From Haaretz:

In the winter of 2003, Saar Kfir, director of the Qasr al-Yahud site, stood not far from the swelling Jordan River. It was indeed beautiful, but the rising waters caused considerable damage to the comprehensive plan for upgrading and expanding the site, located east of the town of Jericho, where John the Baptist is said to have baptized Jesus. The project, which was originally approved in advance of the millennium celebrations – and was delayed because of the intifada and, later, by the 2003 floods – is now in its final phases.
When it is completed, hopefully before Passover, it will be possible for pilgrims to visit the third-most-important Christian site in Israel at their convenience: any day of the week, without advance coordination and without a military escort, as were necessary in the past.
Qasr al-Yahud, or “the Jews’ fortress” (a corruption of the Arabic meaning, “the Jews’ break”), is traditionally the place where the Israelites crossed over (that is, “broke”) the Jordan River and where Elijah the Prophet ascended to heaven, as well as where Jesus was baptized.
On January 18 and 19, the Orthodox Churches will celebrate Epiphany at the site, marking the “revelation” of Jesus to the three kings from the East. “This is one of the only authentic celebrations that remain in this country,” says Udi Izak, director of the school system in the Megillot regional council, in the Dead Sea region.

Read the whole article for a history of celebrations since 1967.

Jordan River, Ceremony of Epiphany, mat06788 Epiphany celebration at Jordan River, early 1900s

This photo is taken from the Southern Palestine volume of The American Colony and Eric Matson Collection (Library of Congress, LC-matpc-06788).


From the AP:

KUFR KANA, Israel – In this small Galilee town where tradition says Jesus turned water to wine, an ambitious priest hopes to perform his own miracle — revive a shrinking flock. Father Masoud Abu Hatoum, nicknamed "the bulldozer" for his enthusiasm, has come up with a few ideas, like re-enacting the New Testament story of Jesus transforming the water for guests at a wedding in the Galilee hamlet of Cana, now this northern Israeli town of Kufr Kana. "We have to attract people," said Abu Hatoum, who looks as much rock star as priest with his trim beard and large wrap-around sunglasses. But he will have a tough time slowing the hemorrhage of Christians from this bleak, economically depressed town, as the young move away to cities like nearby Nazareth, which offer bigger Christian communities, more jobs and better marriage prospects. "Our youths leave the village, they tell us: ‘We don’t want to die here.’ We get old, and they leave," said 65-year-old Said Saffouri, a parishioner whose two sons have moved out of town. Migration and low birth rates have diminished Christian populations across the Middle East. Israel’s community of 123,000 Arab Christians is one of the few in the region whose numbers have held steady — it grew slightly by 2,000 in 2009. But it does face a problem of rural flight to big cities, which leaves traditional small Christian towns like Kufr Kana to waste away. Kufr Kana was entirely Christian at the beginning of the 20th century, but Muslims began settling in the village first as traders, and then as refugees fleeing fighting during the 1948 Arab-Israeli war, locals said. Now the village is home to 16,000 Muslims and 4,000 Christians.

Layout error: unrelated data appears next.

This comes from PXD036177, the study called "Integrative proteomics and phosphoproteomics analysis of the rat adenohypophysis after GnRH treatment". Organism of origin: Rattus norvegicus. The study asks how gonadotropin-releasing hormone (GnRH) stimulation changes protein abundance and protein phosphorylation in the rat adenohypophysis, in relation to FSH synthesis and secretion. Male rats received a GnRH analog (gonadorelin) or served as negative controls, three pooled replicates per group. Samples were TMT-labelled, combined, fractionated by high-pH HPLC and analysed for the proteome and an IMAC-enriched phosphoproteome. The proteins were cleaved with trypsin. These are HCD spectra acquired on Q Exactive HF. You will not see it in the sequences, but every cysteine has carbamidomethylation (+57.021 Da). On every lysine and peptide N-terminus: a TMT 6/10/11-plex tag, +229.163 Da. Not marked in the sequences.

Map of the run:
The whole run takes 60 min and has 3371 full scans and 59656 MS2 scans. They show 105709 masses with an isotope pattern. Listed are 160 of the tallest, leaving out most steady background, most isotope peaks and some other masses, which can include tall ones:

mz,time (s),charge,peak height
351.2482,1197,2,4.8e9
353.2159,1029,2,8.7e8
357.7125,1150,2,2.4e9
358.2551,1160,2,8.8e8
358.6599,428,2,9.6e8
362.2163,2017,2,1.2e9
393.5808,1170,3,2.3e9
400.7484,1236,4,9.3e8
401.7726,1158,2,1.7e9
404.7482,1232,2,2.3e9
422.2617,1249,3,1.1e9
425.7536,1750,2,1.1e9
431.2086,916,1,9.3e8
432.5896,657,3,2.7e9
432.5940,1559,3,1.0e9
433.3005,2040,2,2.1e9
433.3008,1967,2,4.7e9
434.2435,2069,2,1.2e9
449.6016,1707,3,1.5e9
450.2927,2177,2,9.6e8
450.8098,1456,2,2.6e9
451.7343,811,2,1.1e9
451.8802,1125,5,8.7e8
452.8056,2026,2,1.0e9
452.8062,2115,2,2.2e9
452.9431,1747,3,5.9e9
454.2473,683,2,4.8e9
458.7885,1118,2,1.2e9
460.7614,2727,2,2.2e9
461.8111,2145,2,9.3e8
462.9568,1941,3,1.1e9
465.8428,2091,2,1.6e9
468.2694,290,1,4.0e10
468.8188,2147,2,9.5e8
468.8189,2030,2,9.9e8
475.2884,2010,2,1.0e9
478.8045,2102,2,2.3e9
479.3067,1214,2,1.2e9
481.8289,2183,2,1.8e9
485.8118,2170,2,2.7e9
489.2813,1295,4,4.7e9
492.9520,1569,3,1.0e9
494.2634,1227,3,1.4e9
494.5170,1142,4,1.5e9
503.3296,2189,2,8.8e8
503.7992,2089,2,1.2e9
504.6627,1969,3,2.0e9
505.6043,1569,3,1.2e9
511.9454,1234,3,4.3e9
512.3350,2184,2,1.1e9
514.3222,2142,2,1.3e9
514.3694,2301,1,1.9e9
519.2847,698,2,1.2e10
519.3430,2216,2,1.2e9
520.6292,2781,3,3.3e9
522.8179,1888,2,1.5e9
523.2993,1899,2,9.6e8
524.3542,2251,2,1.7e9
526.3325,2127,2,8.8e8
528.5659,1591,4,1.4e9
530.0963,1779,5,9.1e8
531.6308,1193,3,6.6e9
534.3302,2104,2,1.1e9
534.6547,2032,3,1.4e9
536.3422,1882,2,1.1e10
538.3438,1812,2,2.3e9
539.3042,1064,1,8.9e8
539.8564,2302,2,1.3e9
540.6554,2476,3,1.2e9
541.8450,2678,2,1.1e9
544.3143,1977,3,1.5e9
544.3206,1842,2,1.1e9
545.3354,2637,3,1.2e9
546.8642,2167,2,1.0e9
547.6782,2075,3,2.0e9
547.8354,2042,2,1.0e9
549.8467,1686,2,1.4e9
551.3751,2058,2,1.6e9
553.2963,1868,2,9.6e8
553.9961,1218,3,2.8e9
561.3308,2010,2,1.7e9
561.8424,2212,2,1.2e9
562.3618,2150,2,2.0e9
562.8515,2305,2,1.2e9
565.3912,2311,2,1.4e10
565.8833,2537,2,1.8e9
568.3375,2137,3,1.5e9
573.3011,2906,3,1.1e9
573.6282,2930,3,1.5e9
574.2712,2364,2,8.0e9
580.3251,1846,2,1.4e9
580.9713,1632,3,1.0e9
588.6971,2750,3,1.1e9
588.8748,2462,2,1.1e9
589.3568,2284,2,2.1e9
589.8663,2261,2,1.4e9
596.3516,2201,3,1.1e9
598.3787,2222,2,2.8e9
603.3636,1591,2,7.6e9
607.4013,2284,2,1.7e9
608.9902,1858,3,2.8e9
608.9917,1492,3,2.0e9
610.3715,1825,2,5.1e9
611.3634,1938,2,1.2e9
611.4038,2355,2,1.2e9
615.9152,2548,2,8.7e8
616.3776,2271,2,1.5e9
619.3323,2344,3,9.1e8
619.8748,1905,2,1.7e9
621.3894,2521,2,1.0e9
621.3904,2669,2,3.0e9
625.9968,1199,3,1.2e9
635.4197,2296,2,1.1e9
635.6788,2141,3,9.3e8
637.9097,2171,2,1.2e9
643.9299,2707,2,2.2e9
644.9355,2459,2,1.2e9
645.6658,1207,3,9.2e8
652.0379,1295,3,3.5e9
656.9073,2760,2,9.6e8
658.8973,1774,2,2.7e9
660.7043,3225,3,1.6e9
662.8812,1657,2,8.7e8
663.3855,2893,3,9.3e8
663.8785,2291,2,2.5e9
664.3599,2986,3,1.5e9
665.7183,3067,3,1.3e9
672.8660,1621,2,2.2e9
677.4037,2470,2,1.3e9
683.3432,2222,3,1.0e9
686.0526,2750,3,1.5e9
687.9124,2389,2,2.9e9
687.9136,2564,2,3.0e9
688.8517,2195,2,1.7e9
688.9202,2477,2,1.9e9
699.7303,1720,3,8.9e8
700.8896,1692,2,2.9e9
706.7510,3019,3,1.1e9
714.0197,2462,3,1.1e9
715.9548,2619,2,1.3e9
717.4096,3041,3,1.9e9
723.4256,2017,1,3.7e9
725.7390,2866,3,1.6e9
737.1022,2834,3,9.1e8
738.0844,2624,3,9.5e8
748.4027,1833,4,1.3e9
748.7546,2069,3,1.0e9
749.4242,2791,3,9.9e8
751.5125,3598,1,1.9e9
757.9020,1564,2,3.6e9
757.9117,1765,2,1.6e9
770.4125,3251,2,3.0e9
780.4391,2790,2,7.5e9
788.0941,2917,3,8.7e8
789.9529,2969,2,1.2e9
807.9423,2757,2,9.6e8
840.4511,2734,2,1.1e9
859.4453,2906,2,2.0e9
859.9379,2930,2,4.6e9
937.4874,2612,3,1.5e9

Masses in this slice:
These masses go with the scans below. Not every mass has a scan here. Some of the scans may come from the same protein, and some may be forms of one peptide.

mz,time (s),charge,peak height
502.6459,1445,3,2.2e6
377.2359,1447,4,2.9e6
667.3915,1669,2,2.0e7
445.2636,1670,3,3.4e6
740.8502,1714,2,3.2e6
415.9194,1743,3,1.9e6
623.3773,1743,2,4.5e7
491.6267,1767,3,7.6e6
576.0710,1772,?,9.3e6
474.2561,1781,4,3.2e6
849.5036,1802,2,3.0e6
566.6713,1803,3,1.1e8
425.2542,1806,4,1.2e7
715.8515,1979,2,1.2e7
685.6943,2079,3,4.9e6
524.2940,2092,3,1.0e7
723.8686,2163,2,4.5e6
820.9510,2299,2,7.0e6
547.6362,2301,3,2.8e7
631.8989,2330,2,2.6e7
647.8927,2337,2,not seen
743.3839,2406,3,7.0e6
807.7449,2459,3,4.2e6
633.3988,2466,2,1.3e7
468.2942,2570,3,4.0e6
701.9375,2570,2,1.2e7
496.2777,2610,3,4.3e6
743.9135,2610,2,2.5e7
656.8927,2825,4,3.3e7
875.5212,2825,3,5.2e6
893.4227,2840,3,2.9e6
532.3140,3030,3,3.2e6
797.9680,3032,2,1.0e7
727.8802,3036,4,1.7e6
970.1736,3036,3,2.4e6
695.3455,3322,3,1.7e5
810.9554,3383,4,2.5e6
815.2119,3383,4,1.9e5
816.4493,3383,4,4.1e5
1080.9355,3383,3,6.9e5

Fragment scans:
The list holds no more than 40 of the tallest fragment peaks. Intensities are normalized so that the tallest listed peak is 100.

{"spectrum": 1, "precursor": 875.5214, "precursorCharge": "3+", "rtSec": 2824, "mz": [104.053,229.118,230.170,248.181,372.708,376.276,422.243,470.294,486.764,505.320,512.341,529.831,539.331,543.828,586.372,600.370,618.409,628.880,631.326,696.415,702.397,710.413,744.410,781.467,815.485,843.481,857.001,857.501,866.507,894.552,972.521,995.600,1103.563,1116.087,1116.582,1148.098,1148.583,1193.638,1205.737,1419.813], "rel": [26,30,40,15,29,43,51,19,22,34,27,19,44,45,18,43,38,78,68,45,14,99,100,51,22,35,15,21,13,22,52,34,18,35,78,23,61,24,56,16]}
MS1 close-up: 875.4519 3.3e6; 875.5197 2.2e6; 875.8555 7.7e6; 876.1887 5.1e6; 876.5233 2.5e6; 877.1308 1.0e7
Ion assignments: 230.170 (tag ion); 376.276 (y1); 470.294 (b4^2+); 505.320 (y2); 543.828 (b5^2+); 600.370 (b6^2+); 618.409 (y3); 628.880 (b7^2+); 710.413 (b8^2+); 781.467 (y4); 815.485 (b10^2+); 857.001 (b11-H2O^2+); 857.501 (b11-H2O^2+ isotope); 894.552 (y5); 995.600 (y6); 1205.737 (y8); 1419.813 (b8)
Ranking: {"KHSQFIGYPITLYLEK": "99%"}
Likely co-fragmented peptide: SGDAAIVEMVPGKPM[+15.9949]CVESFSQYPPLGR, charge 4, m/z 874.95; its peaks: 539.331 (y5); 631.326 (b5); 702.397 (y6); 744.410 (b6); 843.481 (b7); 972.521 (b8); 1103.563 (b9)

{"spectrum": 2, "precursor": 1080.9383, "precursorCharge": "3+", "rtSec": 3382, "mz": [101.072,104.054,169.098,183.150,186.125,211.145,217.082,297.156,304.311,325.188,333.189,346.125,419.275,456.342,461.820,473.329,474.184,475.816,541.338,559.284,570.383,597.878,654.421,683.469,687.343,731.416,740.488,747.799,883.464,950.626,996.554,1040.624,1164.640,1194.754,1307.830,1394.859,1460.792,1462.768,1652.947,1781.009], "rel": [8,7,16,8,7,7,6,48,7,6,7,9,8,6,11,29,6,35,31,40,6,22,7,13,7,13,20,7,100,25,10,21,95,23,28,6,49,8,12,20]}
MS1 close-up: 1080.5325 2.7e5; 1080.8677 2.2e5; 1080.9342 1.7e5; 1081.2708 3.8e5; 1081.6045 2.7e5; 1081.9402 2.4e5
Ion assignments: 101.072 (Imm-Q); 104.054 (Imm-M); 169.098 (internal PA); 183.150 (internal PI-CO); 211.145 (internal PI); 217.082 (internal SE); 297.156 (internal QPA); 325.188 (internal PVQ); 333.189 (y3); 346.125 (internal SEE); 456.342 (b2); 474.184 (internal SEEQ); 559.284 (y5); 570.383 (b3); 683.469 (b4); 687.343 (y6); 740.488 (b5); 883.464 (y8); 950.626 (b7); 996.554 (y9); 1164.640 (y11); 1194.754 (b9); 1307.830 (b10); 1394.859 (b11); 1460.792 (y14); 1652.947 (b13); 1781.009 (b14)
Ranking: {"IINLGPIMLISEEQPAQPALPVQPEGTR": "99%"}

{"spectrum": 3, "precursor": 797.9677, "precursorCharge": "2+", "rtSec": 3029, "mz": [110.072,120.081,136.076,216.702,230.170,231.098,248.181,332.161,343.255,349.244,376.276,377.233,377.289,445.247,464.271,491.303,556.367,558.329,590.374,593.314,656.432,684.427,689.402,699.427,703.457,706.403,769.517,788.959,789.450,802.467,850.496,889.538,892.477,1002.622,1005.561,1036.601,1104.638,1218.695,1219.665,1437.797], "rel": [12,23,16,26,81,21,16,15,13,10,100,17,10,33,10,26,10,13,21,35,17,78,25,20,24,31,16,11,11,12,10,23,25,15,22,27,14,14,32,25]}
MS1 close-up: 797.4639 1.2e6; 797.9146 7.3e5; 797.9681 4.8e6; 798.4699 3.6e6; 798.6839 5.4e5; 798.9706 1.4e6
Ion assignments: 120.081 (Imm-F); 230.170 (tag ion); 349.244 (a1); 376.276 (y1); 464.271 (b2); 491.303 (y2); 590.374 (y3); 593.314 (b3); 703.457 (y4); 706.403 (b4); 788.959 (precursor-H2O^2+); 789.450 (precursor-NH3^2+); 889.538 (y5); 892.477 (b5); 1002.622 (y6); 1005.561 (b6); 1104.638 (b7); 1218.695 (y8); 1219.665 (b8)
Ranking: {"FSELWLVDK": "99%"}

The story continues here.  The Cana where Jesus changed water into wine is more likely at Khirbet Kana.  For an analysis of the options, see this chapter from the dissertation of J. Carl Laney.